Elizabeth Murdoch could underwrite a concert venue because, although Rupert might be a swine, he is not such a shit that he would let his mother pay tax.
Kerry Stokes bought himself the Chair of the War Memorial with tax-deductible gifts paid for out of the profits he extracts from his wage-slaves.
He did the same to get his son in as head of the National Library Council in the vain hope that proximity to books might teach him to read.
The recently retired Chair of the State Library of Victoria, John Wylie, earned his spot by donating and showing that he could attract other donors. Once installed, he took over the functions of a managing director. On his watch, we lost the Victoria Gallery, Manuscripts, Rare Books and Pictorial Rooms. The Library Board installed a money-making loss exhibition about Les Miserables. Mrs. Wylie was the French Consul.
The extensions to the Art Gallery of New South Wales that will flow down towards the harbour are not to exhibit more art painting but for spaces to rent out for corporate entertainment. In Culture Heist art versus money (2017), the long-term executive for Friends of the Art Gallery of New South Wales, Judith White, captures the modus operandi for these takeovers across the country.
At the ‘Public’ Library of NSW the forces of darkness suffered a partial check to their scheme to stick a restaurant on top of the Mitchell Library Reading Room. That ambition has been reduced to a roof-top bar for 120 people open till midnight. The Library’s management promotes this vandalism to ‘increase visitations to the library, stimulate the local economy and to maximise the potential of this unique, picturesque location.’ Note the management-speak of ‘visitations’ - not even visitors, let alone readers.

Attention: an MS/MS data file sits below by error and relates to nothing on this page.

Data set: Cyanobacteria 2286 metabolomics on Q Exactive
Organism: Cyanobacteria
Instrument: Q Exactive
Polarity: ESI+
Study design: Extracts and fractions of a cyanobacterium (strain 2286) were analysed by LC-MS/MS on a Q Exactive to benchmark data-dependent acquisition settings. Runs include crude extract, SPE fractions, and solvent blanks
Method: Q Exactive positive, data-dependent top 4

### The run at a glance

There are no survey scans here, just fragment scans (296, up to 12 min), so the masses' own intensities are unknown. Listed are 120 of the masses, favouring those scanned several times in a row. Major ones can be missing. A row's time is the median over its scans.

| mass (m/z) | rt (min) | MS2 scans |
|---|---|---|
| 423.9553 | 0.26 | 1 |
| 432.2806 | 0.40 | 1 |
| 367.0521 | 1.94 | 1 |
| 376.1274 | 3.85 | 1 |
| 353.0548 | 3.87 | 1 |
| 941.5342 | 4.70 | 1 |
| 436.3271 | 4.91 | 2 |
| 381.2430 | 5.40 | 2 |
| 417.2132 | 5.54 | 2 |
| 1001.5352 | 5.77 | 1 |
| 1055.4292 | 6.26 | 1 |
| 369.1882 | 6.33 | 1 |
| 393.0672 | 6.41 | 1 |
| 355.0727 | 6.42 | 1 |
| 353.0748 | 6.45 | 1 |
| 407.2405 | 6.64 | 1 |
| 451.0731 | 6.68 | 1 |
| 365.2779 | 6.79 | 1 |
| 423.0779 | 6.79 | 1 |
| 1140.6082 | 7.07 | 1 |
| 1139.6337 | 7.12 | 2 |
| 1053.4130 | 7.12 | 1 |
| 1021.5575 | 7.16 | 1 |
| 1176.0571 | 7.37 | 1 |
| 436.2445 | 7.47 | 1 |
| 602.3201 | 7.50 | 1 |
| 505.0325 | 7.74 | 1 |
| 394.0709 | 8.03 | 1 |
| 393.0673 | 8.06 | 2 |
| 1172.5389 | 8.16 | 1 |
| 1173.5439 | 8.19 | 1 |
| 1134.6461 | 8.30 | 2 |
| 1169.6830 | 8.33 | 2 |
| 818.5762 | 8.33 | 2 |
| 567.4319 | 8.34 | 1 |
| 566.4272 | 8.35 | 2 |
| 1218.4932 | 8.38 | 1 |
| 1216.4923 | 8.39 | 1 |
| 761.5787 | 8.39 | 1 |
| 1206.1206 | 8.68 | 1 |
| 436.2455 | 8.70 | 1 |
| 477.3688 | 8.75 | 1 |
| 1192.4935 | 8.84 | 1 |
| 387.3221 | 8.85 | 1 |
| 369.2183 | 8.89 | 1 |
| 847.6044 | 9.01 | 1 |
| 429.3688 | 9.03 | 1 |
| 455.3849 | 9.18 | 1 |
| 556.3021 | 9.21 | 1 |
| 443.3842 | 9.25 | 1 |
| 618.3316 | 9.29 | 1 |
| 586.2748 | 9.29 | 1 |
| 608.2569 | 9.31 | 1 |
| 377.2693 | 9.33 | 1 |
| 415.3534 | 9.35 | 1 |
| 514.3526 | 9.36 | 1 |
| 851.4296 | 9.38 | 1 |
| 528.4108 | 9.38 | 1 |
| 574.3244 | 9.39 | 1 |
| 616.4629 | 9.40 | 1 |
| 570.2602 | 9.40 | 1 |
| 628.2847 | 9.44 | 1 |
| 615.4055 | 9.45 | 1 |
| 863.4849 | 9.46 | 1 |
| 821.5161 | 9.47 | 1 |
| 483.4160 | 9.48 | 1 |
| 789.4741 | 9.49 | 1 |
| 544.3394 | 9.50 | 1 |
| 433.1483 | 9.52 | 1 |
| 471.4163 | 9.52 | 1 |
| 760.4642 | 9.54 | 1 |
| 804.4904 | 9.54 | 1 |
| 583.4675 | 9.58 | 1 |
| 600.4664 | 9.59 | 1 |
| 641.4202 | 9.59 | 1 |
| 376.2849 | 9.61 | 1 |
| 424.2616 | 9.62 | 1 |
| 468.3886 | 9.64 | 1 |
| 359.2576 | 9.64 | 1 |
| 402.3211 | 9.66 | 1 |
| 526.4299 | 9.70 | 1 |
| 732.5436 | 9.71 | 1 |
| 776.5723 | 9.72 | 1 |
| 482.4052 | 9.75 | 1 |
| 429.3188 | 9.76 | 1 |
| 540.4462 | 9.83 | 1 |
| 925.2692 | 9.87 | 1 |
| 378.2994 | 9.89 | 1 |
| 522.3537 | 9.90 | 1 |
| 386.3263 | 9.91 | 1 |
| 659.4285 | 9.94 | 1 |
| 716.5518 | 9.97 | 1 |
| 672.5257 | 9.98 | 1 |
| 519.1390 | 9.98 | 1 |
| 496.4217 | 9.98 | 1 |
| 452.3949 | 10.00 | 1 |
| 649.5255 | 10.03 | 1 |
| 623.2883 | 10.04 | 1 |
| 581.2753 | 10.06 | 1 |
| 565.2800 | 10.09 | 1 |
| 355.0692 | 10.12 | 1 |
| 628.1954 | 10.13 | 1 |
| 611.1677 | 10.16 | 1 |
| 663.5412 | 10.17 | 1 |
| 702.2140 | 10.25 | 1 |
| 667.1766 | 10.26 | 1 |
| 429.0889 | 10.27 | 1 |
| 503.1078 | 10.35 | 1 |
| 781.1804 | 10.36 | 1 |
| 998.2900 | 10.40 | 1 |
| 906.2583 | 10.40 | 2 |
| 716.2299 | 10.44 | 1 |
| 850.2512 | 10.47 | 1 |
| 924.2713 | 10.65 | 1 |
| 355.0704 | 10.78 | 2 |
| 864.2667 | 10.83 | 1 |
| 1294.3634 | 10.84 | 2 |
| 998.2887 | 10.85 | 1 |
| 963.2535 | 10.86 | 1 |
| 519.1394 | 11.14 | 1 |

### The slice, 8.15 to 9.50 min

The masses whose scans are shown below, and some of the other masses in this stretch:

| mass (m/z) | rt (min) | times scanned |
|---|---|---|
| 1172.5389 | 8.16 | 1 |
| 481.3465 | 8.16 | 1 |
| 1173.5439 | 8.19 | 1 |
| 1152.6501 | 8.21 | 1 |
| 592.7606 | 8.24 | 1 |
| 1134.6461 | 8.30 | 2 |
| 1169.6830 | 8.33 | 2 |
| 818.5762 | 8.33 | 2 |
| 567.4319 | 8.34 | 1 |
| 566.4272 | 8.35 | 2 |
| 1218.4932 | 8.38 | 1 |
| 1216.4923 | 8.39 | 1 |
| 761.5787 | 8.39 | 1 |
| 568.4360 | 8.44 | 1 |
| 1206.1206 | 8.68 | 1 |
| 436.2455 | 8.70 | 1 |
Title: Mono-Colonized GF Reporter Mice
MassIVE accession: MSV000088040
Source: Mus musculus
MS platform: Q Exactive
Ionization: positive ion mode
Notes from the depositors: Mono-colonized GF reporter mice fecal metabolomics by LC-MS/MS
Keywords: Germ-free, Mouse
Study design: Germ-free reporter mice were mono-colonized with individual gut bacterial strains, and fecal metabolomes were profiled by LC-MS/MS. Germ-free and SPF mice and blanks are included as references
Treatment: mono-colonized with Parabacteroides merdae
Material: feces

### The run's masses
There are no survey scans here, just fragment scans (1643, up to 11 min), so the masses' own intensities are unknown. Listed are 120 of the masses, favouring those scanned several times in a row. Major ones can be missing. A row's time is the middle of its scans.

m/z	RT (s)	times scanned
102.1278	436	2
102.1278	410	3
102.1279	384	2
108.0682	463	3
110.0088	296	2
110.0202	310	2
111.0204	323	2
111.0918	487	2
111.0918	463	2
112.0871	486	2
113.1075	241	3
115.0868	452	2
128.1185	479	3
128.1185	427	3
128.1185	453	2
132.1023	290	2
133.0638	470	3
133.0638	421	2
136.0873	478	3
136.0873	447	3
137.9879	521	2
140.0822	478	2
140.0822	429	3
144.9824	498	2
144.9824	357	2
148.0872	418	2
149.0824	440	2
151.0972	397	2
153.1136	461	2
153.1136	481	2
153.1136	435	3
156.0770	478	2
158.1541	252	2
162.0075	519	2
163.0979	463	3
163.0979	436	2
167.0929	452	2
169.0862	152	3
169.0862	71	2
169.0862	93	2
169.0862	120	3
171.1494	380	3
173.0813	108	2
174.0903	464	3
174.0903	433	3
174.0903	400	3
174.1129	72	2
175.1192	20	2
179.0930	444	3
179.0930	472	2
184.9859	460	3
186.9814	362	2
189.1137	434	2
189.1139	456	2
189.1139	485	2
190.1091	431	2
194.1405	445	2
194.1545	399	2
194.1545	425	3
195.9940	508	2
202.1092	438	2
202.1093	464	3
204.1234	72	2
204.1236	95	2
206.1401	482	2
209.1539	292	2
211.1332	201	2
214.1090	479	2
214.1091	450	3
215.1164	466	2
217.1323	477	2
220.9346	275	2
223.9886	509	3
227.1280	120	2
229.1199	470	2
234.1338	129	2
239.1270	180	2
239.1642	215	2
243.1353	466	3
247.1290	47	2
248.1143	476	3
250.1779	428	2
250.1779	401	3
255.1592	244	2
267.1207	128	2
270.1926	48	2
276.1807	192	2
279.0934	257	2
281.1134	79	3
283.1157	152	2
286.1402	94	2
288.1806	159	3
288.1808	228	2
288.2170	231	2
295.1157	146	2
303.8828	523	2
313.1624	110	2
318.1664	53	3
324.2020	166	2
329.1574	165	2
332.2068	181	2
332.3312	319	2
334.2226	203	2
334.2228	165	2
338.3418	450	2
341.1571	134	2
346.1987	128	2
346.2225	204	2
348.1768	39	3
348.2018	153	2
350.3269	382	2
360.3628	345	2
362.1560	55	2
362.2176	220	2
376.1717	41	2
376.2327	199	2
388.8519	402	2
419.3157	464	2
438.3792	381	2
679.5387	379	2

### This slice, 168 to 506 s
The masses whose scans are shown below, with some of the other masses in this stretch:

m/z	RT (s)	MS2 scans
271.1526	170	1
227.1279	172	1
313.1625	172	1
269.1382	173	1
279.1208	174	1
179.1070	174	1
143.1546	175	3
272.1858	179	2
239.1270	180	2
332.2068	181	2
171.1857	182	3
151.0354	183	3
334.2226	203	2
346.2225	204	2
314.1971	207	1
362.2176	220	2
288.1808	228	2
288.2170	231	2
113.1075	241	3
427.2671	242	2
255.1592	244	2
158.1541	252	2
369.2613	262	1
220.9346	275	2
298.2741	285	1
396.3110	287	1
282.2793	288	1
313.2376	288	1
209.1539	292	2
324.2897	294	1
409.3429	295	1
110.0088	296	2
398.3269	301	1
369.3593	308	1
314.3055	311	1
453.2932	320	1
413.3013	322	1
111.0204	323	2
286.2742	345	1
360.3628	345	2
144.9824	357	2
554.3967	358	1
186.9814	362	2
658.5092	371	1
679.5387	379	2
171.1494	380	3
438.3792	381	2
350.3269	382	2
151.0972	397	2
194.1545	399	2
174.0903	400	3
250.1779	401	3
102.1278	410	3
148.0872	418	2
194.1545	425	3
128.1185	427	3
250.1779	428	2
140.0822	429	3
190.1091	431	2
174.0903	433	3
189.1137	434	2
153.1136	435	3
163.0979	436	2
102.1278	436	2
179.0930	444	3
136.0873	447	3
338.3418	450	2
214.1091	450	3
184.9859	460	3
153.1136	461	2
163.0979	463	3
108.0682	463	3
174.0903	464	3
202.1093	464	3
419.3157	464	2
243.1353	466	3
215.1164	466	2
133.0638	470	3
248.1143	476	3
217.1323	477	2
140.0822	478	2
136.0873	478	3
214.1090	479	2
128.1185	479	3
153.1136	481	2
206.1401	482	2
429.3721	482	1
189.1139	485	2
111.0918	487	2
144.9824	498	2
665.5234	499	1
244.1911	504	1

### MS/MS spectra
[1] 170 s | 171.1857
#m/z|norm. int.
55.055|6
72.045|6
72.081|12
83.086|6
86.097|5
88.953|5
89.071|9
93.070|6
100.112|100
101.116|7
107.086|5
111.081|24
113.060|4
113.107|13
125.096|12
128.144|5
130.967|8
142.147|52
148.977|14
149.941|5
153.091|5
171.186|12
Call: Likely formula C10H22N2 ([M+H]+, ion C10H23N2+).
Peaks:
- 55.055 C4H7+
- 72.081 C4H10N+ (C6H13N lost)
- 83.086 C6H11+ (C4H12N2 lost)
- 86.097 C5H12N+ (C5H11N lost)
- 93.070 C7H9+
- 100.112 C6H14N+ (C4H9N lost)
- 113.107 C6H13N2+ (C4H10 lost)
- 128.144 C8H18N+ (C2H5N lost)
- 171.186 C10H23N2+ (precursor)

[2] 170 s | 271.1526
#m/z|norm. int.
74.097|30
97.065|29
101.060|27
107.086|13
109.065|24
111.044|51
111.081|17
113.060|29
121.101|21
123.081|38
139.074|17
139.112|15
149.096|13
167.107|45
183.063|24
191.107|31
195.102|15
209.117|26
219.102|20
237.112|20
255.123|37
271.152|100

At the Library of South Australia, the Mortlock collection is no longer the pulsing mind of South Australian studies. Instead, the Mortlock Chamber shows how ‘books do decorate a banquet room’ with space to seat 200 for product launches. That barbarism resulted from the Library Board’s engagement of a ‘change agent.’ Gawdelpus!
A rank-and-file union- campaign saved the Fryer Library at University of Queensland. Staff fight to preserve the quality of service by keeping provisions for reference librarians and curators in their EBAs. The pressure is having an effect. The in-efficiency dividend is being reduced by a quarter. The rest has to go and thirty-four years of cutting repaid.
On the other side, management is anxious to shed specialists because they cost more than teenagers in t-shirts whose expertise is confined to pointing hopeful researchers towards computer terminals.
What they forget
The Australian War Memorial needs $500m. to display future wars. It’s long past the time to use its bloated funding to tell the truth about previous war crimes, starting from those against first peoples here and against our ‘Anzac mates,’ the Maori. It’s also high time to install a replica of one of the British concentration camps in which more than 30,000 women and children were murdered during the Boer War.
The SAS is not subject to efficiency dividends, or even to the loss of its unit citation. What could be the reason for that?
Print Version - new window Email article